National Children’s Mental Health Awareness Day 2022: Peer Support for Youth and Families
Thursday, May 5, 2022 1:00 – 2:00 p.m. ET
SAMHSA created National Children’s Mental Health Awareness Day (Awareness Day) more than a decade ago to shine a national spotlight on the importance of caring for every child’s mental health and reinforce the message that positive mental health is essential to a child’s healthy development. Be sure to sign up for this webinar event, where you will hear from SAMHSA leadership and youth and family advocacy voices as they discuss the state of children’s mental health in the United States.

Building Resilience in Children Through Coping Skills: How to Support Children Before, During and After They Experience an Emergency
Discussing what to expect when an emergency occurs with your child beforehand can positively impact their ability to react appropriately during an event. Doing so supports their overall resilience, which can improve their ability to recover after a stressful situation. Enjoy The American Red cross’s library of fun and engaging animated videos that help children learn how to help stay safe during a variety of emergencies and cope with any thoughts or feelings that might come up along the way. Check out the Kids Videos playlist on YouTube to view them all! All videos are available in English and Spanish.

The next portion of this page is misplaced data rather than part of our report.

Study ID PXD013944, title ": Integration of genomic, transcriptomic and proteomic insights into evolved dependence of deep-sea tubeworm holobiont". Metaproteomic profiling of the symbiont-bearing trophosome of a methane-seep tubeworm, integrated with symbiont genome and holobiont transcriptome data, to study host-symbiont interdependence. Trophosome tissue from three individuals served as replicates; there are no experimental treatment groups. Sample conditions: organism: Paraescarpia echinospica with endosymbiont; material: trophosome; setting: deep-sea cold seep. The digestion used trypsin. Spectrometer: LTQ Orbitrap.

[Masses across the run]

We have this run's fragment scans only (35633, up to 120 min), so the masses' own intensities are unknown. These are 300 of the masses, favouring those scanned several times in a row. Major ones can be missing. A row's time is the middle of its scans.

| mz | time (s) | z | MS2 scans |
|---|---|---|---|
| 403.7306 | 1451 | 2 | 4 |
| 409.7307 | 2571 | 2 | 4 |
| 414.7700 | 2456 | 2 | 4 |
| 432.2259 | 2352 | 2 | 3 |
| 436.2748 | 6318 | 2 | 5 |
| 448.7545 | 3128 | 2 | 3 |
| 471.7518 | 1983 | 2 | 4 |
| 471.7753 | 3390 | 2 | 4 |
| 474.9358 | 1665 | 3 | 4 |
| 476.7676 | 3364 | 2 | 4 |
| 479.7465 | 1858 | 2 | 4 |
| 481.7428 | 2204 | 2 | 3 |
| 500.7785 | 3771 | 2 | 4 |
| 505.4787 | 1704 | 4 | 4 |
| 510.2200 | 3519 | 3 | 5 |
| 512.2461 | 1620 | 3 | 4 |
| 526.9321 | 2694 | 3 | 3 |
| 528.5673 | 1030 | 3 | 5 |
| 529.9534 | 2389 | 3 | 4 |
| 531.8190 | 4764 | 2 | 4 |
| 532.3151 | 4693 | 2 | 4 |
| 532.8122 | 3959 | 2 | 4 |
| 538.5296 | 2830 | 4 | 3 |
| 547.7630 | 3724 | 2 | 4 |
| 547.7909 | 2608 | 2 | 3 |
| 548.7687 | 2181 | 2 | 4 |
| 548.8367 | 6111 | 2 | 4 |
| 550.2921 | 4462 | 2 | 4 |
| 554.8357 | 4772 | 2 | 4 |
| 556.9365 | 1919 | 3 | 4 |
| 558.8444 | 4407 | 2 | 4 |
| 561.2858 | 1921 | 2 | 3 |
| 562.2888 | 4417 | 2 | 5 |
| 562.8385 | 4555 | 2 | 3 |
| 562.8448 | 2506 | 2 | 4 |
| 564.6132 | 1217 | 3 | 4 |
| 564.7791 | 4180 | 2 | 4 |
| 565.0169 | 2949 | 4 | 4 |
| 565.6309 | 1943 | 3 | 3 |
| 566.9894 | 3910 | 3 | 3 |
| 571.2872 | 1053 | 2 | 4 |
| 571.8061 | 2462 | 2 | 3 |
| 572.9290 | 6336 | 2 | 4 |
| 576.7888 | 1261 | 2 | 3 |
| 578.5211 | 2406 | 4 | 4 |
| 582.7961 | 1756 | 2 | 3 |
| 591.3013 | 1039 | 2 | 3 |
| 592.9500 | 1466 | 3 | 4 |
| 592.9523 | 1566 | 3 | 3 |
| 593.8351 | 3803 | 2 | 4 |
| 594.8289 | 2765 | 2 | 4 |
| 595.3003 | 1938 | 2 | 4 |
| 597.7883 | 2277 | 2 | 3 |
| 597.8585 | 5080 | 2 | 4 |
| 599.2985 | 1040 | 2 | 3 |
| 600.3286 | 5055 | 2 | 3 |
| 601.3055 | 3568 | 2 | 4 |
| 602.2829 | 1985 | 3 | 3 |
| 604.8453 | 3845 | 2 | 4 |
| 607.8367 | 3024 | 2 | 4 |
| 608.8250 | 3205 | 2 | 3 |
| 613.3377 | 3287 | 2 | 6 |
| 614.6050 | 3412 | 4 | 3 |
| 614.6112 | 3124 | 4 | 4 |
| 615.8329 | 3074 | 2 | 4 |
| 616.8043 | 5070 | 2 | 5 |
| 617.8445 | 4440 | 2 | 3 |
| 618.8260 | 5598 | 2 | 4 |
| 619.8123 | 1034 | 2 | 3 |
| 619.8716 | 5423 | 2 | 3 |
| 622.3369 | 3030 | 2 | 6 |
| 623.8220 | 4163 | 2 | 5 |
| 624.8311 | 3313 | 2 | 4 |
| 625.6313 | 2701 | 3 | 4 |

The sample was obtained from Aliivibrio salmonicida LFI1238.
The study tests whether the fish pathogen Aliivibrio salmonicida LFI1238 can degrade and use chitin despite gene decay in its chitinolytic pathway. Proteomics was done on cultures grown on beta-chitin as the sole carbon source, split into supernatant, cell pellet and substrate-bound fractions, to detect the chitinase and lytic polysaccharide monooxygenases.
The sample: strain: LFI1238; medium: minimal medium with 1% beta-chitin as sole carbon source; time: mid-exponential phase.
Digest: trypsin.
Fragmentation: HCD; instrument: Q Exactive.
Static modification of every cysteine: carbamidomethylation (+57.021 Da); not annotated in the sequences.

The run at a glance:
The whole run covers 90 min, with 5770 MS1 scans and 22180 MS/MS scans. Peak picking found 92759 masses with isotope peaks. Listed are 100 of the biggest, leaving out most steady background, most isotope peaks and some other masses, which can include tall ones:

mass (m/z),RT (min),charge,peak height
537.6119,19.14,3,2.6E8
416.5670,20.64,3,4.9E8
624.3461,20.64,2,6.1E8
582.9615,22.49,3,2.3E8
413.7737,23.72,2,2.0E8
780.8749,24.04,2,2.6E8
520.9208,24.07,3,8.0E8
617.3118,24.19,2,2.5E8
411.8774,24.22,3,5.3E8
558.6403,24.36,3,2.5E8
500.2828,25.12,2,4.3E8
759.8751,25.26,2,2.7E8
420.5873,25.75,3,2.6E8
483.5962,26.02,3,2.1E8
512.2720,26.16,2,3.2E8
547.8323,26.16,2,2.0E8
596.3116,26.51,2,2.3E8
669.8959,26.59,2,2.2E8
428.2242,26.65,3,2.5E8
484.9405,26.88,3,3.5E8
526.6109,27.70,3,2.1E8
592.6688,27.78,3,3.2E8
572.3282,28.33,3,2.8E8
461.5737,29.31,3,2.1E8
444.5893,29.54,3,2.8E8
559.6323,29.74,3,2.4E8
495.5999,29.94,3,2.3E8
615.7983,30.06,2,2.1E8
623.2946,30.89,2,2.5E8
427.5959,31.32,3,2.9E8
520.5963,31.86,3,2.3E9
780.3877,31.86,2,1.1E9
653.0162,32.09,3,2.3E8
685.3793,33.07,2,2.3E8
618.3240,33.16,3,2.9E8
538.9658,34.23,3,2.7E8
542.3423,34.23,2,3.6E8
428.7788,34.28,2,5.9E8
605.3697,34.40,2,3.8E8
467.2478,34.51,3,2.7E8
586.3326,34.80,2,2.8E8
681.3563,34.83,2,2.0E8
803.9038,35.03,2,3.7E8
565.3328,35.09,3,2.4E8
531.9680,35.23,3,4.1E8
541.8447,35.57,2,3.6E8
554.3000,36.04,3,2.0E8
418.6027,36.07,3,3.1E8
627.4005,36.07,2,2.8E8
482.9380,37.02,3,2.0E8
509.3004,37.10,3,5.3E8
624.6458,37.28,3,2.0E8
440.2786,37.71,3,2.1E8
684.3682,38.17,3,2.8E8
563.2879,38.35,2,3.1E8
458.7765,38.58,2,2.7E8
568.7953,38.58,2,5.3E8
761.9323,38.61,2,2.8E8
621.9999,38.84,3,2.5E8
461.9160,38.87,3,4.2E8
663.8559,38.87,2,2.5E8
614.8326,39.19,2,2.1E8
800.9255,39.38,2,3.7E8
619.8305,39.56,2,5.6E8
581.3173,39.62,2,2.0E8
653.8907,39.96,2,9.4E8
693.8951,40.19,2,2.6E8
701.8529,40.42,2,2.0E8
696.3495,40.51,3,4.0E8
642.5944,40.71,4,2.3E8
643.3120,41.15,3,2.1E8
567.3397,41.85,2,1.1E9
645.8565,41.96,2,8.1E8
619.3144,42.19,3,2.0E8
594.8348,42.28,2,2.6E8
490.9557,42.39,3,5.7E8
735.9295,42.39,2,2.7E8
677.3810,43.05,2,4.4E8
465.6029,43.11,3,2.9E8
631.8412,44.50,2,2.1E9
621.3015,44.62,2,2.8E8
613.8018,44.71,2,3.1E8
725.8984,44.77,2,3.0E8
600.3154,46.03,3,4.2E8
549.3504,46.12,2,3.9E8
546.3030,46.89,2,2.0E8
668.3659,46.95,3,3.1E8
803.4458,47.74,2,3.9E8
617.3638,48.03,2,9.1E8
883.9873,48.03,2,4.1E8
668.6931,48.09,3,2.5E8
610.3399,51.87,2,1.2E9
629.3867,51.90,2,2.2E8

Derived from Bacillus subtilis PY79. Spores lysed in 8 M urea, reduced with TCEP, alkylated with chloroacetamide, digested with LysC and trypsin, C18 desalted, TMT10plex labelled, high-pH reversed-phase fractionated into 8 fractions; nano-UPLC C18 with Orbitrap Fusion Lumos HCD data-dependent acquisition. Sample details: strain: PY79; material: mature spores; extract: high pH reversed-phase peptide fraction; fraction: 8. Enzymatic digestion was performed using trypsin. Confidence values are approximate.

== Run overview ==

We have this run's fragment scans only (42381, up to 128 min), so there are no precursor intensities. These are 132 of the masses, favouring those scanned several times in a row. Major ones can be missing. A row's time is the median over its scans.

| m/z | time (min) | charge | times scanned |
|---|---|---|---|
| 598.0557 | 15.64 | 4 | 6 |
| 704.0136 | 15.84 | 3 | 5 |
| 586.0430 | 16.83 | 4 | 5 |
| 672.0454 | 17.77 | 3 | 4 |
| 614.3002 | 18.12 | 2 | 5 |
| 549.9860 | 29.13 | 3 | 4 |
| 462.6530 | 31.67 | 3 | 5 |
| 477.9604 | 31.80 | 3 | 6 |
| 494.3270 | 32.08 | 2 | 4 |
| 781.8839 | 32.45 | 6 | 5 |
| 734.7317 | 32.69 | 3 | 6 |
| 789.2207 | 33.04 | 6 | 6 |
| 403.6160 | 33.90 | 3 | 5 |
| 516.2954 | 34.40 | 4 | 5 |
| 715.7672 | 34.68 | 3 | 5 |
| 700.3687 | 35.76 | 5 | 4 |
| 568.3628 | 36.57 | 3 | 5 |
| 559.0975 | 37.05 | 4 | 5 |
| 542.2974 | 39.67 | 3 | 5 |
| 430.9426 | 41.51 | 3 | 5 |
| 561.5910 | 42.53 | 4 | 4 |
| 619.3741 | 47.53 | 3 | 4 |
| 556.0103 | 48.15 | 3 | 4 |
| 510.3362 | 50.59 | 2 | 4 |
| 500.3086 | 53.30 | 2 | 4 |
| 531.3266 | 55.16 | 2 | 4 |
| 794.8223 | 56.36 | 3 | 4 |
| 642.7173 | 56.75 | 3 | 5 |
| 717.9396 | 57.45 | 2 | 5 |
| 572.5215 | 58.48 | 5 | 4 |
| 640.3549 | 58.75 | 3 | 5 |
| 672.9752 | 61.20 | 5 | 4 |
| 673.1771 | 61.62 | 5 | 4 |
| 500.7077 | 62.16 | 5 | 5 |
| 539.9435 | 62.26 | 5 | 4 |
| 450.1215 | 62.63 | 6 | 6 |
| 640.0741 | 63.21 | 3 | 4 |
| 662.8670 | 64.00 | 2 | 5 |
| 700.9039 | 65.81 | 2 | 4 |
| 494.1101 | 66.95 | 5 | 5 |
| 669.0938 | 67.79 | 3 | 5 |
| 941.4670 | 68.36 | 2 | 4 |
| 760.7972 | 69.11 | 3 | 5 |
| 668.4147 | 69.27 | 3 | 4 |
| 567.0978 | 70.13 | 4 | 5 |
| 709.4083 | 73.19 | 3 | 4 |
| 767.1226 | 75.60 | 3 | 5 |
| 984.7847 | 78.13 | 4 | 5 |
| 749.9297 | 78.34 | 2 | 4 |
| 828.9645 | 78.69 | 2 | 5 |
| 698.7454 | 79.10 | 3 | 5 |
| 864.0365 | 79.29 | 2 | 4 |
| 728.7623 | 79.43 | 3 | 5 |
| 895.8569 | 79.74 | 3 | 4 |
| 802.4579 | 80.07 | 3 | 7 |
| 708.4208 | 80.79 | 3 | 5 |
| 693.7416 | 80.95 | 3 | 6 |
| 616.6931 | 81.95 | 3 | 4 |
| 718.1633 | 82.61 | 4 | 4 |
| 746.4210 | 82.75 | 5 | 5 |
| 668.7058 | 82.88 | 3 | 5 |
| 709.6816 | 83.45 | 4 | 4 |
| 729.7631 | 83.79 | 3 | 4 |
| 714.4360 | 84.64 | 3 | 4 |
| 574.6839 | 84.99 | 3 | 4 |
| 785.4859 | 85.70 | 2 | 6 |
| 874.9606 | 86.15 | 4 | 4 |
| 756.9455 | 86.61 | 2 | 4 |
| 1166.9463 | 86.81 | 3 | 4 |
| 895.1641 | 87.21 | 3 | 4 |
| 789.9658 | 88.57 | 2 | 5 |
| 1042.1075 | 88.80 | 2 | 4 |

Managing Perfectionism: A Guide for Teens
It’s hard for teens to be happy when they’ve created a very narrow window of what defines success. This excerpt from the Magination Press book “A Perfectionist’s Guide to Not Being Perfect” helps teens replace a perfectionist mindset with a more balanced approach.

High Rates of Burnout Among College Mental Health Counselors Is Compromising Quality of Care
Experts say it’s going to get worse before it gets better. College counselors and clinicians are reporting increasingly high levels of burnout and stress as the pandemic enters its third year. Just under 93 percent of clinicians on college campuses reported feeling burned out and stressed during the fall semester this year, according to a survey by Mantra Health, a digital mental health clinic geared at young adults. Caseloads aren’t expected to fall anytime soon, as overworked clinicians are leaving the field at a rate similar to that of students asking for help.